Centre for Social Work Innovation and Research

Putting Kitbag to Work

Building emotional and social literacy in children, families and social workers.

“I would like to use these Kitbags to really explore the feelings of the child from the inside out as opposed to the outside in. By allowing them to use open-ended play exploration it allows the communication on to be on their terms and it allows them to take the lead and shows us, the social worker, what they want us to know instead of us guessing what they want to tell us.”

“I’m going to use the Kitbag for myself in the car before and after visits or meetings. I am hoping this will clear my mind and reset me.”

The quotes above come from feedback forms which followed a Talking and Listening to Children Kitbag  session with local authority social workers. They sum up exactly how Kitbag is intended to be used in social work settings. Firstly, the intention behind Kitbag is to help develop the social and emotional literacy and wellbeing of children through listening to the child’s voice. Secondly - and inextricably linked to the child-centred focus of Kitbag - is its ability to support the emotional and social wellbeing of professionals, too. Combined, the two intentions behind Kitbag speak to the development of our ‘psychological capacity’ in the face of the complex, challenging and uncertain times in which we live.

And of course this focus is of importance, now more than ever, as we adjust to the impact of the Covid-19 pandemic and its aftermath. Let me expand…

Child-led and focussed practice

All too often, the outcomes-driven focus of practice means social workers feel constrained by the need to gather certain types of evidence to inform their assessments or justify their on-going involvement with a child. As a result the child’s perspective on their circumstances risks getting lost as the bureaucratic demands of risks-averse societal and organisational contexts shape everyday practice encounters. To resist these powerful systemic dynamics social workers need to adjust how they see themselves in relation to children and most importantly trust that, provided the worker is willing to listen, the child is able to tell the social worker how s/he is feeling.

Here is a beautiful testimonial from a newly qualified social worker’s early experience of using Kitbag with a child:

"Just wanted to send a little feedback about my first session with the kitbag.

I used this with Bella (pseudonym) who is 8 years old. I took it out on my first home visit with her and mum to get mum’s approval to use the calming oil. Both were keen on using this in school and Bella had a look through all the bits and was thinking how we could use these.

Visited in school and Bella remembered the kit. The mindfulness bit with oil, presence cards and timer worked really well to ‘reset’ us for the session. Bella said it made her feel really calm (it helped me too!).  She liked the puppets and we both picked one to sit next to us. We went through the cards and Bella said she wanted to pick some for her and then I could pick some. She knew what they all meant and was confident in picking some she could explain. After I had picked some she then asked to pick some for mum, mum has been really ill from drinking, but things are getting better. Bella  picked some which showed this, such as energy and courage, and then some such as trust and hope that helped her share that mum has had a slip up with drink again.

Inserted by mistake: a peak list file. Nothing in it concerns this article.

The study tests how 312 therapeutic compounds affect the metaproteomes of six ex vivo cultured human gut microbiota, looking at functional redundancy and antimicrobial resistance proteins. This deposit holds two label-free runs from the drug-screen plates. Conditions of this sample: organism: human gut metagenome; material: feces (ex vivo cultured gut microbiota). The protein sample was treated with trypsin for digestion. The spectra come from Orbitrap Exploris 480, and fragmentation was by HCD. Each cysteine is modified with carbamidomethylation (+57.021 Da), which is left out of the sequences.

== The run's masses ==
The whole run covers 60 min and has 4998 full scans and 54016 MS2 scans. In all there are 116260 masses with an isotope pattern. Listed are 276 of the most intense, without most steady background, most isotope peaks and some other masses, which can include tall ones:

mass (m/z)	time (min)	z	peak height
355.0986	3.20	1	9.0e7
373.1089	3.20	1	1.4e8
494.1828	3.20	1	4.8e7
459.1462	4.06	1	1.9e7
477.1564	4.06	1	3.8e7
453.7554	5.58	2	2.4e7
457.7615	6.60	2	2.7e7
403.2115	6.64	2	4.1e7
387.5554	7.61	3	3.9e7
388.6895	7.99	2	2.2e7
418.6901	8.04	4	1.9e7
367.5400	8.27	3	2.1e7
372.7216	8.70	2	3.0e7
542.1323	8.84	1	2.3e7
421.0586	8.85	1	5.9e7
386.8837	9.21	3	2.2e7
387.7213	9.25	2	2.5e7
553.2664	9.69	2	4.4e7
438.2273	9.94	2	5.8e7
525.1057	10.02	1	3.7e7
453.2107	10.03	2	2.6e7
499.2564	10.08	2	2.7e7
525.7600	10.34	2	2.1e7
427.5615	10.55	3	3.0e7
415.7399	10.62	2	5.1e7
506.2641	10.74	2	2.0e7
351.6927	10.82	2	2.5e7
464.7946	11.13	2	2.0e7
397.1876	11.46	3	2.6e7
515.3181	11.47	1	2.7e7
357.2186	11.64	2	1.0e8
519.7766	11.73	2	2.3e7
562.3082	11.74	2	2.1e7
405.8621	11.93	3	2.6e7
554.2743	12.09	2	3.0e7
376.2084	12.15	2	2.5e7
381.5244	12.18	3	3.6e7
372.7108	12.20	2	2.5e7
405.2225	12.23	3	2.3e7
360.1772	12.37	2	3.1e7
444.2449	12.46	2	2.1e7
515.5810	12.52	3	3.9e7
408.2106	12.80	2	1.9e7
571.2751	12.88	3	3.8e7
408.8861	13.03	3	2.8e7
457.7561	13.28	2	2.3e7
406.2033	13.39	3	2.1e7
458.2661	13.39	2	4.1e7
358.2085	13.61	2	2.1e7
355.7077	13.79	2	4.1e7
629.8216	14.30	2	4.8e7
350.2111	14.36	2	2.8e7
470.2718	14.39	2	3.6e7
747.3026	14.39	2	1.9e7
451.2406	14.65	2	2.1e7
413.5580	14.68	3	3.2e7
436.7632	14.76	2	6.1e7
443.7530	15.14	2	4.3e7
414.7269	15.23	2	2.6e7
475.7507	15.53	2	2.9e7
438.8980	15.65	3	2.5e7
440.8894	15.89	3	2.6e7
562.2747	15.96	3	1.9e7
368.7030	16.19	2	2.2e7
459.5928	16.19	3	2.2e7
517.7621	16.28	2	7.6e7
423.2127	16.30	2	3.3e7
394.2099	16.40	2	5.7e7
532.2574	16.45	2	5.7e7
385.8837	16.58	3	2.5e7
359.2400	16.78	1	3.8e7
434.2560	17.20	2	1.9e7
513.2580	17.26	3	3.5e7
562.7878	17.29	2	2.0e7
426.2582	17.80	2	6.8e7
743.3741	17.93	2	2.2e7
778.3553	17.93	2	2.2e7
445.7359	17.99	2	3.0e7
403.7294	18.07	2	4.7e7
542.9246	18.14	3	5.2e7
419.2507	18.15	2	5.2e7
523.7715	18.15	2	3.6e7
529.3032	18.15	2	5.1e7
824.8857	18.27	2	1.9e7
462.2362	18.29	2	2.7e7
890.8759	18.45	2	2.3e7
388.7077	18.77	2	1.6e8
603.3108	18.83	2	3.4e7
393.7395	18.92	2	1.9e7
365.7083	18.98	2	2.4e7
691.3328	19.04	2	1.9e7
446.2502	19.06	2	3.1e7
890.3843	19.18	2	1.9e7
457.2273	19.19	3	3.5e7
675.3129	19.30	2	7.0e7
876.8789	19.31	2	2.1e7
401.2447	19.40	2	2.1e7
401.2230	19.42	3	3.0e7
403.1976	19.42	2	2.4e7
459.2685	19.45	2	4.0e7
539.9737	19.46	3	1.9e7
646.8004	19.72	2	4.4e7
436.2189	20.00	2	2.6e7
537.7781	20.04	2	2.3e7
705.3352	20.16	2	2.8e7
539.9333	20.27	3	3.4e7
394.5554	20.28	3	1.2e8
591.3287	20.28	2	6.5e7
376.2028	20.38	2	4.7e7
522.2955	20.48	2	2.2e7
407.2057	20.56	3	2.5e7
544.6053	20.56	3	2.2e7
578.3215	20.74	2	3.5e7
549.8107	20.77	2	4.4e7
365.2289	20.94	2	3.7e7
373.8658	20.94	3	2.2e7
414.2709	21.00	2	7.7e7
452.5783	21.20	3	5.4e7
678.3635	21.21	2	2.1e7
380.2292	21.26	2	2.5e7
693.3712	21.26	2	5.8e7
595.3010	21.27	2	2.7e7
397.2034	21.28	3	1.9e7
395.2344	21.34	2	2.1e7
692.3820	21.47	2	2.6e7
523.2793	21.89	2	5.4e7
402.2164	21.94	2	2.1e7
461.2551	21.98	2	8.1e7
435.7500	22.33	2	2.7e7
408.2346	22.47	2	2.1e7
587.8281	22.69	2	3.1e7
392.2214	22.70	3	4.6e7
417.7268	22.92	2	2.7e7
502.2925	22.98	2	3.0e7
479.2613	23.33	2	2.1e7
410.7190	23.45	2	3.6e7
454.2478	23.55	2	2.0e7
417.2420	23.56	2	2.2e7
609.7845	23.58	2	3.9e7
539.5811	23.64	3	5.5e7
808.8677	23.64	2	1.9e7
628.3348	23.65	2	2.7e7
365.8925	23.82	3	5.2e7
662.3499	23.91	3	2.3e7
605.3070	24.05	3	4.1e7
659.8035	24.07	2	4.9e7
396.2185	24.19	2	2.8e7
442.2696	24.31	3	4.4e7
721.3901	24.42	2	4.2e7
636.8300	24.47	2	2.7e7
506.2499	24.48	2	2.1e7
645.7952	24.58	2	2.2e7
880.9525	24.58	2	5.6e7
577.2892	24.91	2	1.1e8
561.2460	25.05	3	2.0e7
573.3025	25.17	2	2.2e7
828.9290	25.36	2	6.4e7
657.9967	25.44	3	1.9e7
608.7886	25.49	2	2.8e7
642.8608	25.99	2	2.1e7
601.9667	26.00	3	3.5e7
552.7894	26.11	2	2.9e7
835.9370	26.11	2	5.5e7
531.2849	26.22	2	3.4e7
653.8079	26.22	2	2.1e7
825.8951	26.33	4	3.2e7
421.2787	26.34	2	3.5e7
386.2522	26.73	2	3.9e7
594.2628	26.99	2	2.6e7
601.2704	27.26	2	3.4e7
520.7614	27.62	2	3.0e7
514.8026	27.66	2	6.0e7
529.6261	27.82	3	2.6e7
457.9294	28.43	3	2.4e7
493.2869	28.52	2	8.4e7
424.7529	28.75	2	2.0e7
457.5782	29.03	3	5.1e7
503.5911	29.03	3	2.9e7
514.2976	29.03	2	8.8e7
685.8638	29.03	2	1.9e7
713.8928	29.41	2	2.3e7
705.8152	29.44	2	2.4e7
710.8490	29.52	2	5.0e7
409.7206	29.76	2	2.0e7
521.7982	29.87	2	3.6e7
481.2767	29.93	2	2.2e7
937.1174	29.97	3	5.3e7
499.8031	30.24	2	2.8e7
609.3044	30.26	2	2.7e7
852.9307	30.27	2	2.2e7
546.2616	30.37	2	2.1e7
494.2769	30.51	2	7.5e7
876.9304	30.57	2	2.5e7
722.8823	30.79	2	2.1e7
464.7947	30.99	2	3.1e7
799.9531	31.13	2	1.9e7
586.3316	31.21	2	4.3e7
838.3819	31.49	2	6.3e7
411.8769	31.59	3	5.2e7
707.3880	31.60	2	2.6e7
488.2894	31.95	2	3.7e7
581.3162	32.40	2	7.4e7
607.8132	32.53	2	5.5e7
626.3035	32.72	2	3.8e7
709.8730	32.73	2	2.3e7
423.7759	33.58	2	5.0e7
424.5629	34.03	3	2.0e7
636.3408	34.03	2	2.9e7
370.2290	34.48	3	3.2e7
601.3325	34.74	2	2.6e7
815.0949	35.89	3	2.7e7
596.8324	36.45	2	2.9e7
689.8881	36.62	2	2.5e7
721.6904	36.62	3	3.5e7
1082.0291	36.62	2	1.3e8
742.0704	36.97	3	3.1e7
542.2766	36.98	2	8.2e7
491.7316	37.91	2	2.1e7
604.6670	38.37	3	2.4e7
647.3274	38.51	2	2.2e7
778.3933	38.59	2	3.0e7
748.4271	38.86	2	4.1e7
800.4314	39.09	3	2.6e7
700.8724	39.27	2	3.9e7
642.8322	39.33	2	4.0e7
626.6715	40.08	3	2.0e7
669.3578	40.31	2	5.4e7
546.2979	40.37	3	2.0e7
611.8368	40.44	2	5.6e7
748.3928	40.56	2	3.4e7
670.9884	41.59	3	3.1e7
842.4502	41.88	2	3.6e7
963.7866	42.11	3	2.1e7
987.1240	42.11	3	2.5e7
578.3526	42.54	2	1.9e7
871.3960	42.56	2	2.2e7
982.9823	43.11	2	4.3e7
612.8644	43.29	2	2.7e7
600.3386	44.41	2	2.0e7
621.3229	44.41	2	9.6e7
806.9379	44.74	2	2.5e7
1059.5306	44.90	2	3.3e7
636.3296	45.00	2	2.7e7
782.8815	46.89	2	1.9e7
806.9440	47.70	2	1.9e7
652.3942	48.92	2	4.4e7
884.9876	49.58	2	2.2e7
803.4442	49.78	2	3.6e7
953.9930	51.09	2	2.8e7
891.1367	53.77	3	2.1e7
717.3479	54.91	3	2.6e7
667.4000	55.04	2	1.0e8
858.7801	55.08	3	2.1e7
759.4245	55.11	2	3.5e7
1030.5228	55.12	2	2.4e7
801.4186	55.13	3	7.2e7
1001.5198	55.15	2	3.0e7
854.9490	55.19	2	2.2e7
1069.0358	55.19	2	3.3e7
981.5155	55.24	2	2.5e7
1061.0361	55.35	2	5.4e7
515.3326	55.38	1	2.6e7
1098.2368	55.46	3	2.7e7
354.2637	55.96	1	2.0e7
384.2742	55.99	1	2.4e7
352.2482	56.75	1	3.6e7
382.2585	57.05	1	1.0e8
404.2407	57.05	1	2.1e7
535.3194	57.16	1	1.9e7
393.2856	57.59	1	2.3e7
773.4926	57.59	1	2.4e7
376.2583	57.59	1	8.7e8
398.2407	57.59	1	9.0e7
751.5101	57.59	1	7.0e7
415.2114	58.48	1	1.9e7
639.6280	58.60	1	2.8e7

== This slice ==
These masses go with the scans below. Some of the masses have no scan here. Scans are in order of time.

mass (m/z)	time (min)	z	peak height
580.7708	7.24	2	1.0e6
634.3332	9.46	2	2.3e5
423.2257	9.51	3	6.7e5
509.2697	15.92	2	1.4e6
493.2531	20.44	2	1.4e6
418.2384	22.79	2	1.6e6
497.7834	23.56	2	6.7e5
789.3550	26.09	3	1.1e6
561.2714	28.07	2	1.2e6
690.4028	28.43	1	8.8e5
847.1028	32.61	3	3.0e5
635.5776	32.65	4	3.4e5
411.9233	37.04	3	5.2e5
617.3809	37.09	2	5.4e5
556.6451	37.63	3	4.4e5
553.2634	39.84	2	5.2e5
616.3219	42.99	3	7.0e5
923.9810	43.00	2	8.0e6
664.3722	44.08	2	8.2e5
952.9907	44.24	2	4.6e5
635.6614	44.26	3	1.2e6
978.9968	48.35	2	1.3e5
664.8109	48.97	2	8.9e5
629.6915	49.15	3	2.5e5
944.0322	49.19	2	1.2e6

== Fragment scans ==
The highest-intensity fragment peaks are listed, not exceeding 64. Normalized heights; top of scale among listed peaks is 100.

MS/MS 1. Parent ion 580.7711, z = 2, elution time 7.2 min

I was then able to share this with mum in the CIN meeting which was really powerful to share the good things, and the ongoing worries and to help mum understand that Bella was sharing this rather than being directly asked about her drinking."

Bella  would like us to use this in the summer holidays at home with mum so that’s my next plan.

Tucked into this account - ‘(it helped me too!)’ – is the link to Kitbag’s second intention: supporting practitioners in their practice by addressing their individual, and the overall organisation’s, wellbeing.

Building workforce wellbeing and emotionally literate organisations 

Kitbag is part of the wider work of the International Futures Forum (IFF), a Scottish charity that created Kitbag, which is committed to a transformative agenda across the public sector:

International Futures Forum (IFF) aims to help people deal more effectively with today's uncertain, complex and challenging world. One of our concerns has been the pandemic of mental distress. Across countries and cultures, rapid change and many concurrent pressures are leading to high levels of anxiety and depression, sleep problems, self-harm, suicide and addictions of many kinds.

Excerpt from a blog ”How does Kitbag work?” by Dr Margaret Hannah, Director of Health Programmes at IFF

Interestingly, IFF used the term 'pandemic' here well before the Covid-19 pandemic took hold.

In the workshops, we invite participants to think as creatively and inclusively as they can about how Kitbag can be part of all aspects of their professional working lives. In several other professional settings where Kitbag has been introduced, practitioners have taken to using it as a focus at the beginning of meetings to encourage everyone involved to become aware of their current emotional state in order to enable their full engagement in that particular context. Team meetings are an ideal space where Kitbag could be used to build emotional awareness within the team.

We’ve recently received Higher Education Impact Fund monies to provide all social workers and foster carers in two local authorities with Kitbags. We’re keen to see how this wholesale take-up of Kitbag within an organisation can make a significant contribution to enhancing the child-centred-focus, emotional and social literacy and wellbeing of whole organisations.

Watch this space!